Estimations don’t have to be a painful process, take a few minutes to learn how we approach them.
A typical scenario runs like this: Developers are asked for estimates, they have not enough information and are too optimistic, so they underestimate. Someone monitors those estimates, and everyone is upset when something takes longer. Surprisingly everybody hates estimations.
Why do we estimate?
Estimating Stories in a Team starts insightful discussions. About the feature, implementations and pain points. You’ll see how this improves the collaboration.
Estimates help to make significant decisions. Every Team member has a slightly different focus and thinks of the complexity of own tasks. Discussing estimates helps your team members to get an understanding of the overall complexity.
What are Story Points?
Story Points are a subjective unit used by Agile teams to estimate User Stories. Story Points don’t equal hours or days. They are related to effort and complexity. A typical range is 0–100 Points, but you should be generous and not too picky when it gets complex. Many Teams only use the numbers 1, 2, 4, 8, 16 and so on. Other Teams use Fibonacci numbers 1, 2, 3, 5, 8, 13 and so on.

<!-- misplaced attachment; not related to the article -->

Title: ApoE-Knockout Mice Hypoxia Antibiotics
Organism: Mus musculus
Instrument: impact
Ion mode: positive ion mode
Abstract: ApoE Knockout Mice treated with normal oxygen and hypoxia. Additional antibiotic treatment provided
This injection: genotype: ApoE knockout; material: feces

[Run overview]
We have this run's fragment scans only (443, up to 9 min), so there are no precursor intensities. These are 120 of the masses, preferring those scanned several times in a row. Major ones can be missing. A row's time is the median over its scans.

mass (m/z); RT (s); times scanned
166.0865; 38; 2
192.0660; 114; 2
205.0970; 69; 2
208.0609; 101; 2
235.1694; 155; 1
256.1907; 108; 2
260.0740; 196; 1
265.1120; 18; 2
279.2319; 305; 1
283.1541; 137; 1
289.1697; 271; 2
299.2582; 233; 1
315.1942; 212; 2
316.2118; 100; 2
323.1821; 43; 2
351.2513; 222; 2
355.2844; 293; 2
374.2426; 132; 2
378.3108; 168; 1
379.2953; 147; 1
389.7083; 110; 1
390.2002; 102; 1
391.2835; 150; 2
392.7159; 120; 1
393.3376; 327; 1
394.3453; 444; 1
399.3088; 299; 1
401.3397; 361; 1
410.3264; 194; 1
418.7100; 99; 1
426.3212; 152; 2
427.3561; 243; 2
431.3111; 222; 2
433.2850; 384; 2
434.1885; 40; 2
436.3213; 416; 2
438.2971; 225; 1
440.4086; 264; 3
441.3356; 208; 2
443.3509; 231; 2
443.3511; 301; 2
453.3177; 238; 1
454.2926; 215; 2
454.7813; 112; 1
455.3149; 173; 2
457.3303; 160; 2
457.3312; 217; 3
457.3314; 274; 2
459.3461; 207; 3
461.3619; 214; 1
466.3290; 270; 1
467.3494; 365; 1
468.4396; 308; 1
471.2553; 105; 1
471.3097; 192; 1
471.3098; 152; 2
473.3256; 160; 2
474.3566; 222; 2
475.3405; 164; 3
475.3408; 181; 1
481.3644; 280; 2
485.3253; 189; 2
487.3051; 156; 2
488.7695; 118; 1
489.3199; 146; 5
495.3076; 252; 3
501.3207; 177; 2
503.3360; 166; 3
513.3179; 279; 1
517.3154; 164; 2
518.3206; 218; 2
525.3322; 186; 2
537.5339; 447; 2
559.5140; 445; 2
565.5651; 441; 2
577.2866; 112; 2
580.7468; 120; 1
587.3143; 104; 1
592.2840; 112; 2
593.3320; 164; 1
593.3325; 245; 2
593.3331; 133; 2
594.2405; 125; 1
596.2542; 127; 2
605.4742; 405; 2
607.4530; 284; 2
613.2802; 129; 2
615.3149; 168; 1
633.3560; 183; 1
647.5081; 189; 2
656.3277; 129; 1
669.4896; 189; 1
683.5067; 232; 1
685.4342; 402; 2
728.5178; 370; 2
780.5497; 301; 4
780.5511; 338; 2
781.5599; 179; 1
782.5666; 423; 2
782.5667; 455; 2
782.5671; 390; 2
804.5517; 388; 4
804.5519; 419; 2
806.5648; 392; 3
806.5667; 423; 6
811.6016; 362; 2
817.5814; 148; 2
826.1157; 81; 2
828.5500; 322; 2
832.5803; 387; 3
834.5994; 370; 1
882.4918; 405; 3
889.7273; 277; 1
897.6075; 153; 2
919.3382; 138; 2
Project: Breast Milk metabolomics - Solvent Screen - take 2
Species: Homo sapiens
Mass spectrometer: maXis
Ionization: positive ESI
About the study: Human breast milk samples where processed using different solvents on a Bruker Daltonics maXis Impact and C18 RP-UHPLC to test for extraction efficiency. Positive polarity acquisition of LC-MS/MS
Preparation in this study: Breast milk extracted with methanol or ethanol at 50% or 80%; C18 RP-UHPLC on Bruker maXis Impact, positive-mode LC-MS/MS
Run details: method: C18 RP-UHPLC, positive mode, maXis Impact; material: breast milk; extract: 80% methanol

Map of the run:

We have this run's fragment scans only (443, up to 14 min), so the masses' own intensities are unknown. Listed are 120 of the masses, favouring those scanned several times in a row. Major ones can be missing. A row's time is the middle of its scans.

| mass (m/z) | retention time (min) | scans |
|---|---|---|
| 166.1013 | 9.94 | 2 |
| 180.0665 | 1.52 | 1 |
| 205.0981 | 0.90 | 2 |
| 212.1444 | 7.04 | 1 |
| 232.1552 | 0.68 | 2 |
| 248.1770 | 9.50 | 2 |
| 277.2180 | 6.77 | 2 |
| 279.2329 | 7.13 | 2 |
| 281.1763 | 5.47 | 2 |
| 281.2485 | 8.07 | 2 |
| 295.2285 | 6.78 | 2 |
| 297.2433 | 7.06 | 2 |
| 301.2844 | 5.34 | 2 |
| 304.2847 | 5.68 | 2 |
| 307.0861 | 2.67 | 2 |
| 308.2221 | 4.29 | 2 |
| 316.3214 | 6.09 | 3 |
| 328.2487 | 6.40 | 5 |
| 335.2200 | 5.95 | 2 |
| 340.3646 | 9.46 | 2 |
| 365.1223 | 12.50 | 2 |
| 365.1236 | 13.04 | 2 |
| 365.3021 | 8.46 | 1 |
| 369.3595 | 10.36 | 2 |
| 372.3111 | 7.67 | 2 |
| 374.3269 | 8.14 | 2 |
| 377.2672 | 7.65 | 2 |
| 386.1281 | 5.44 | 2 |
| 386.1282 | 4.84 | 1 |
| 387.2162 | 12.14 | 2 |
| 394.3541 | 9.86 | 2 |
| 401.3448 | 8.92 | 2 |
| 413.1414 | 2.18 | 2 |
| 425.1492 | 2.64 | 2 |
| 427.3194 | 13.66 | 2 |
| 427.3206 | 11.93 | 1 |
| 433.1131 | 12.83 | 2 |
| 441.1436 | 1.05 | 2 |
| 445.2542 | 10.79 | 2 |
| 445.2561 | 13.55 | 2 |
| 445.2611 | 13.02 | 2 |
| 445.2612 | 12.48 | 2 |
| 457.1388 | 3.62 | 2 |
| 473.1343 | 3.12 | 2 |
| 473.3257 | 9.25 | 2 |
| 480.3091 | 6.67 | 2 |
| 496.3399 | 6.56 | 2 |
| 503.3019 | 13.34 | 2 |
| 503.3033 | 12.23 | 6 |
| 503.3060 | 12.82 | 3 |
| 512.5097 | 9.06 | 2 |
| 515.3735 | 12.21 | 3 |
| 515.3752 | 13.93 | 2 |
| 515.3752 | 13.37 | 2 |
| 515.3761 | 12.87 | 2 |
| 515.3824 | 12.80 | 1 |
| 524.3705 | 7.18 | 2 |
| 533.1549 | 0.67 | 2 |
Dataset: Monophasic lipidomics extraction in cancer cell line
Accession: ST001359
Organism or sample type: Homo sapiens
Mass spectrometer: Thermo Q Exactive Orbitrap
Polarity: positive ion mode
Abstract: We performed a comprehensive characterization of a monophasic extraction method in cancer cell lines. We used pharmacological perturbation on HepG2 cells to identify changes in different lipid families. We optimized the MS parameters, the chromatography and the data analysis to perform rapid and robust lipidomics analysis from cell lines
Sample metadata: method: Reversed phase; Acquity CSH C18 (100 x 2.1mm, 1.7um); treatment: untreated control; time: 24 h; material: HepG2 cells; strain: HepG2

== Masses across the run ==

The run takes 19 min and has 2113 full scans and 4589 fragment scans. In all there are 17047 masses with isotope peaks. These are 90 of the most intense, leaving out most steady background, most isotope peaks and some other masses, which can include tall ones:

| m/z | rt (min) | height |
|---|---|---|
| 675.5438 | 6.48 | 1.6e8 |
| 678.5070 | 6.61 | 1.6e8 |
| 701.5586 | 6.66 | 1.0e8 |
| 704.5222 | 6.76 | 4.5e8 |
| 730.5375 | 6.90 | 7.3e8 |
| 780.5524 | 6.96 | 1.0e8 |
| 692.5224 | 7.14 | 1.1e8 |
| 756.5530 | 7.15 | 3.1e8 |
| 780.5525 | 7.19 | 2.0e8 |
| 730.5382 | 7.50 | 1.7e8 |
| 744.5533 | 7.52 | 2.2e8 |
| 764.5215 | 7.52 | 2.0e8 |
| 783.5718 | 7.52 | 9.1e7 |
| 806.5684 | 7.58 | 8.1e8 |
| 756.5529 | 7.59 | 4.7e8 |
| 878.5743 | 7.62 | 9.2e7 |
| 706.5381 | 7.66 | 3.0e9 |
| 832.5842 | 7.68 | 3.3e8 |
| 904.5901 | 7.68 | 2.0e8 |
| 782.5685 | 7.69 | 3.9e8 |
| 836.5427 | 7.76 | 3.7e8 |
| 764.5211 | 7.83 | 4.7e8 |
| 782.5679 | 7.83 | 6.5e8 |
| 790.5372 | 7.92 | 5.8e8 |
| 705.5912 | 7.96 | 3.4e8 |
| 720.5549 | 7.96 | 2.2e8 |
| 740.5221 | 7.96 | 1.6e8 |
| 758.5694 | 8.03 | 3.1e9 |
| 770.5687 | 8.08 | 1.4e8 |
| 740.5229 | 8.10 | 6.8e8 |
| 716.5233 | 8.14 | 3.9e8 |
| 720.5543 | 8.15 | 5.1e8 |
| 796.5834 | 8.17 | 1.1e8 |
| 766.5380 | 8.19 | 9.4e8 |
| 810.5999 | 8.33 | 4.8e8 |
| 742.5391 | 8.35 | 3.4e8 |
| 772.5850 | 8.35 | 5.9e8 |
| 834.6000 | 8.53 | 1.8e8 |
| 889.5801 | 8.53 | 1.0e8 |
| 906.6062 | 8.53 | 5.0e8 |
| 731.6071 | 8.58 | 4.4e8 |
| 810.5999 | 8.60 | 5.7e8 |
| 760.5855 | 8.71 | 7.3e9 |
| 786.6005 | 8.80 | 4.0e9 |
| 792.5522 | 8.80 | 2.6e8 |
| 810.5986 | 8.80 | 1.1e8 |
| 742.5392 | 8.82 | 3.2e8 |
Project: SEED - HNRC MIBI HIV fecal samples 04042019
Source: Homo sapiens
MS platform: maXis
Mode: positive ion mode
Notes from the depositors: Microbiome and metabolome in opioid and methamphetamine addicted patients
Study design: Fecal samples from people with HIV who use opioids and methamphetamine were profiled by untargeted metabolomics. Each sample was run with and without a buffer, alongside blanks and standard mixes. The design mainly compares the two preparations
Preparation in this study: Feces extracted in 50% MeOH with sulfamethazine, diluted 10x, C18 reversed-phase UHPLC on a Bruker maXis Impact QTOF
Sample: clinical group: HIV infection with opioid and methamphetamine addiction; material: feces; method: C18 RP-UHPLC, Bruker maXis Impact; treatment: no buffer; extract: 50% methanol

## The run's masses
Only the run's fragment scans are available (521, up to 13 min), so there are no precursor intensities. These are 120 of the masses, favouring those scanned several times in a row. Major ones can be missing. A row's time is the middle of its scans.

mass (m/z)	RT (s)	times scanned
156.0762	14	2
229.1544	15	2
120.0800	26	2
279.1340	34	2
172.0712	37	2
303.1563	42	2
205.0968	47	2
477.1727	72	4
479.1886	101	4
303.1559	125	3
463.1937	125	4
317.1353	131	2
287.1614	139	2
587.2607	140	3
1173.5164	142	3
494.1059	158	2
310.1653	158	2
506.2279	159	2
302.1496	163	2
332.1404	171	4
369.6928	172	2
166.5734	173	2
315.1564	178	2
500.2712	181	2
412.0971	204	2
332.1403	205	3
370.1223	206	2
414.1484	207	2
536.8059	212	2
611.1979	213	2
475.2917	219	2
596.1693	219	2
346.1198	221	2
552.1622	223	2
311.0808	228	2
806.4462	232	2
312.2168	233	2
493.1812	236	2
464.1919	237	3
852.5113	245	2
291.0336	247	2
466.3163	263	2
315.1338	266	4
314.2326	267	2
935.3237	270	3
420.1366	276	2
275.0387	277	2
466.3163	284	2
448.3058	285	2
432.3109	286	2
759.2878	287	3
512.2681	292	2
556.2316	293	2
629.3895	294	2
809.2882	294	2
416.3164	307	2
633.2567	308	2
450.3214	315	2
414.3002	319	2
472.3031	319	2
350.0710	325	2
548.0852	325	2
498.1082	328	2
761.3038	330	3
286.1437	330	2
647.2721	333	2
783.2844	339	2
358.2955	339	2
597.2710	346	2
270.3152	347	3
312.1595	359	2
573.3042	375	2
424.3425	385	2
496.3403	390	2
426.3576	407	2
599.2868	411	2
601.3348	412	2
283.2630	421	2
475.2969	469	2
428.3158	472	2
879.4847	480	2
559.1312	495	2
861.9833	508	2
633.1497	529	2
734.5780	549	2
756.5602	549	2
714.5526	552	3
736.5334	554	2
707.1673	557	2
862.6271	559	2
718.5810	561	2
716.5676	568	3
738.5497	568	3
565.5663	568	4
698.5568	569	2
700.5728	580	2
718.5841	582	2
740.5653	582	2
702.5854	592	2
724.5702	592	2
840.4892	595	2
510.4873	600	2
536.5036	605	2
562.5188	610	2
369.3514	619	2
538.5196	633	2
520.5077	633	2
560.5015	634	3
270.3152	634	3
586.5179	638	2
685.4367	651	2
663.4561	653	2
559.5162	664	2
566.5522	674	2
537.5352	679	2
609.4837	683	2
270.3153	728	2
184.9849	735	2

How much is one Story Point?
That depends on your Team. It’s a subjective and relative unit. When you start estimating your first project, pick any number that feels right. With your second Story, compare it to the first one. Is it the same effort or double the effort? With every Story, your Team gets a better understanding of the value of one Story Point.
Who should be involved in Story Point estimation?
Estimation shouldn’t be a one-person show. You want your whole Team to discuss to receive better results and to develop an overall understanding.
Why are Story Points better?
You don’t want to discuss hours or days. If something takes longer than the estimated time nobody is happy in the end. You should discuss the feature, the effort, and the complexity.
Bonus: Planning Poker
You know about Planning Poker? A lot of Agile teams play Planning Poker to estimate stories. They discuss a Story and every Team member estimates the complexity. You can use playing cards, apps or just pen & paper, but don’t reveal your estimate until everybody wrote theirs down.
Then reveal the results at the same time. The two team members with the highest and lowest estimate discuss their reasons. They are both able to change their estimate, but they don’t have to. In the end, the highest estimate wins. Team members who see the highest complexity have the most significant impact on the estimation.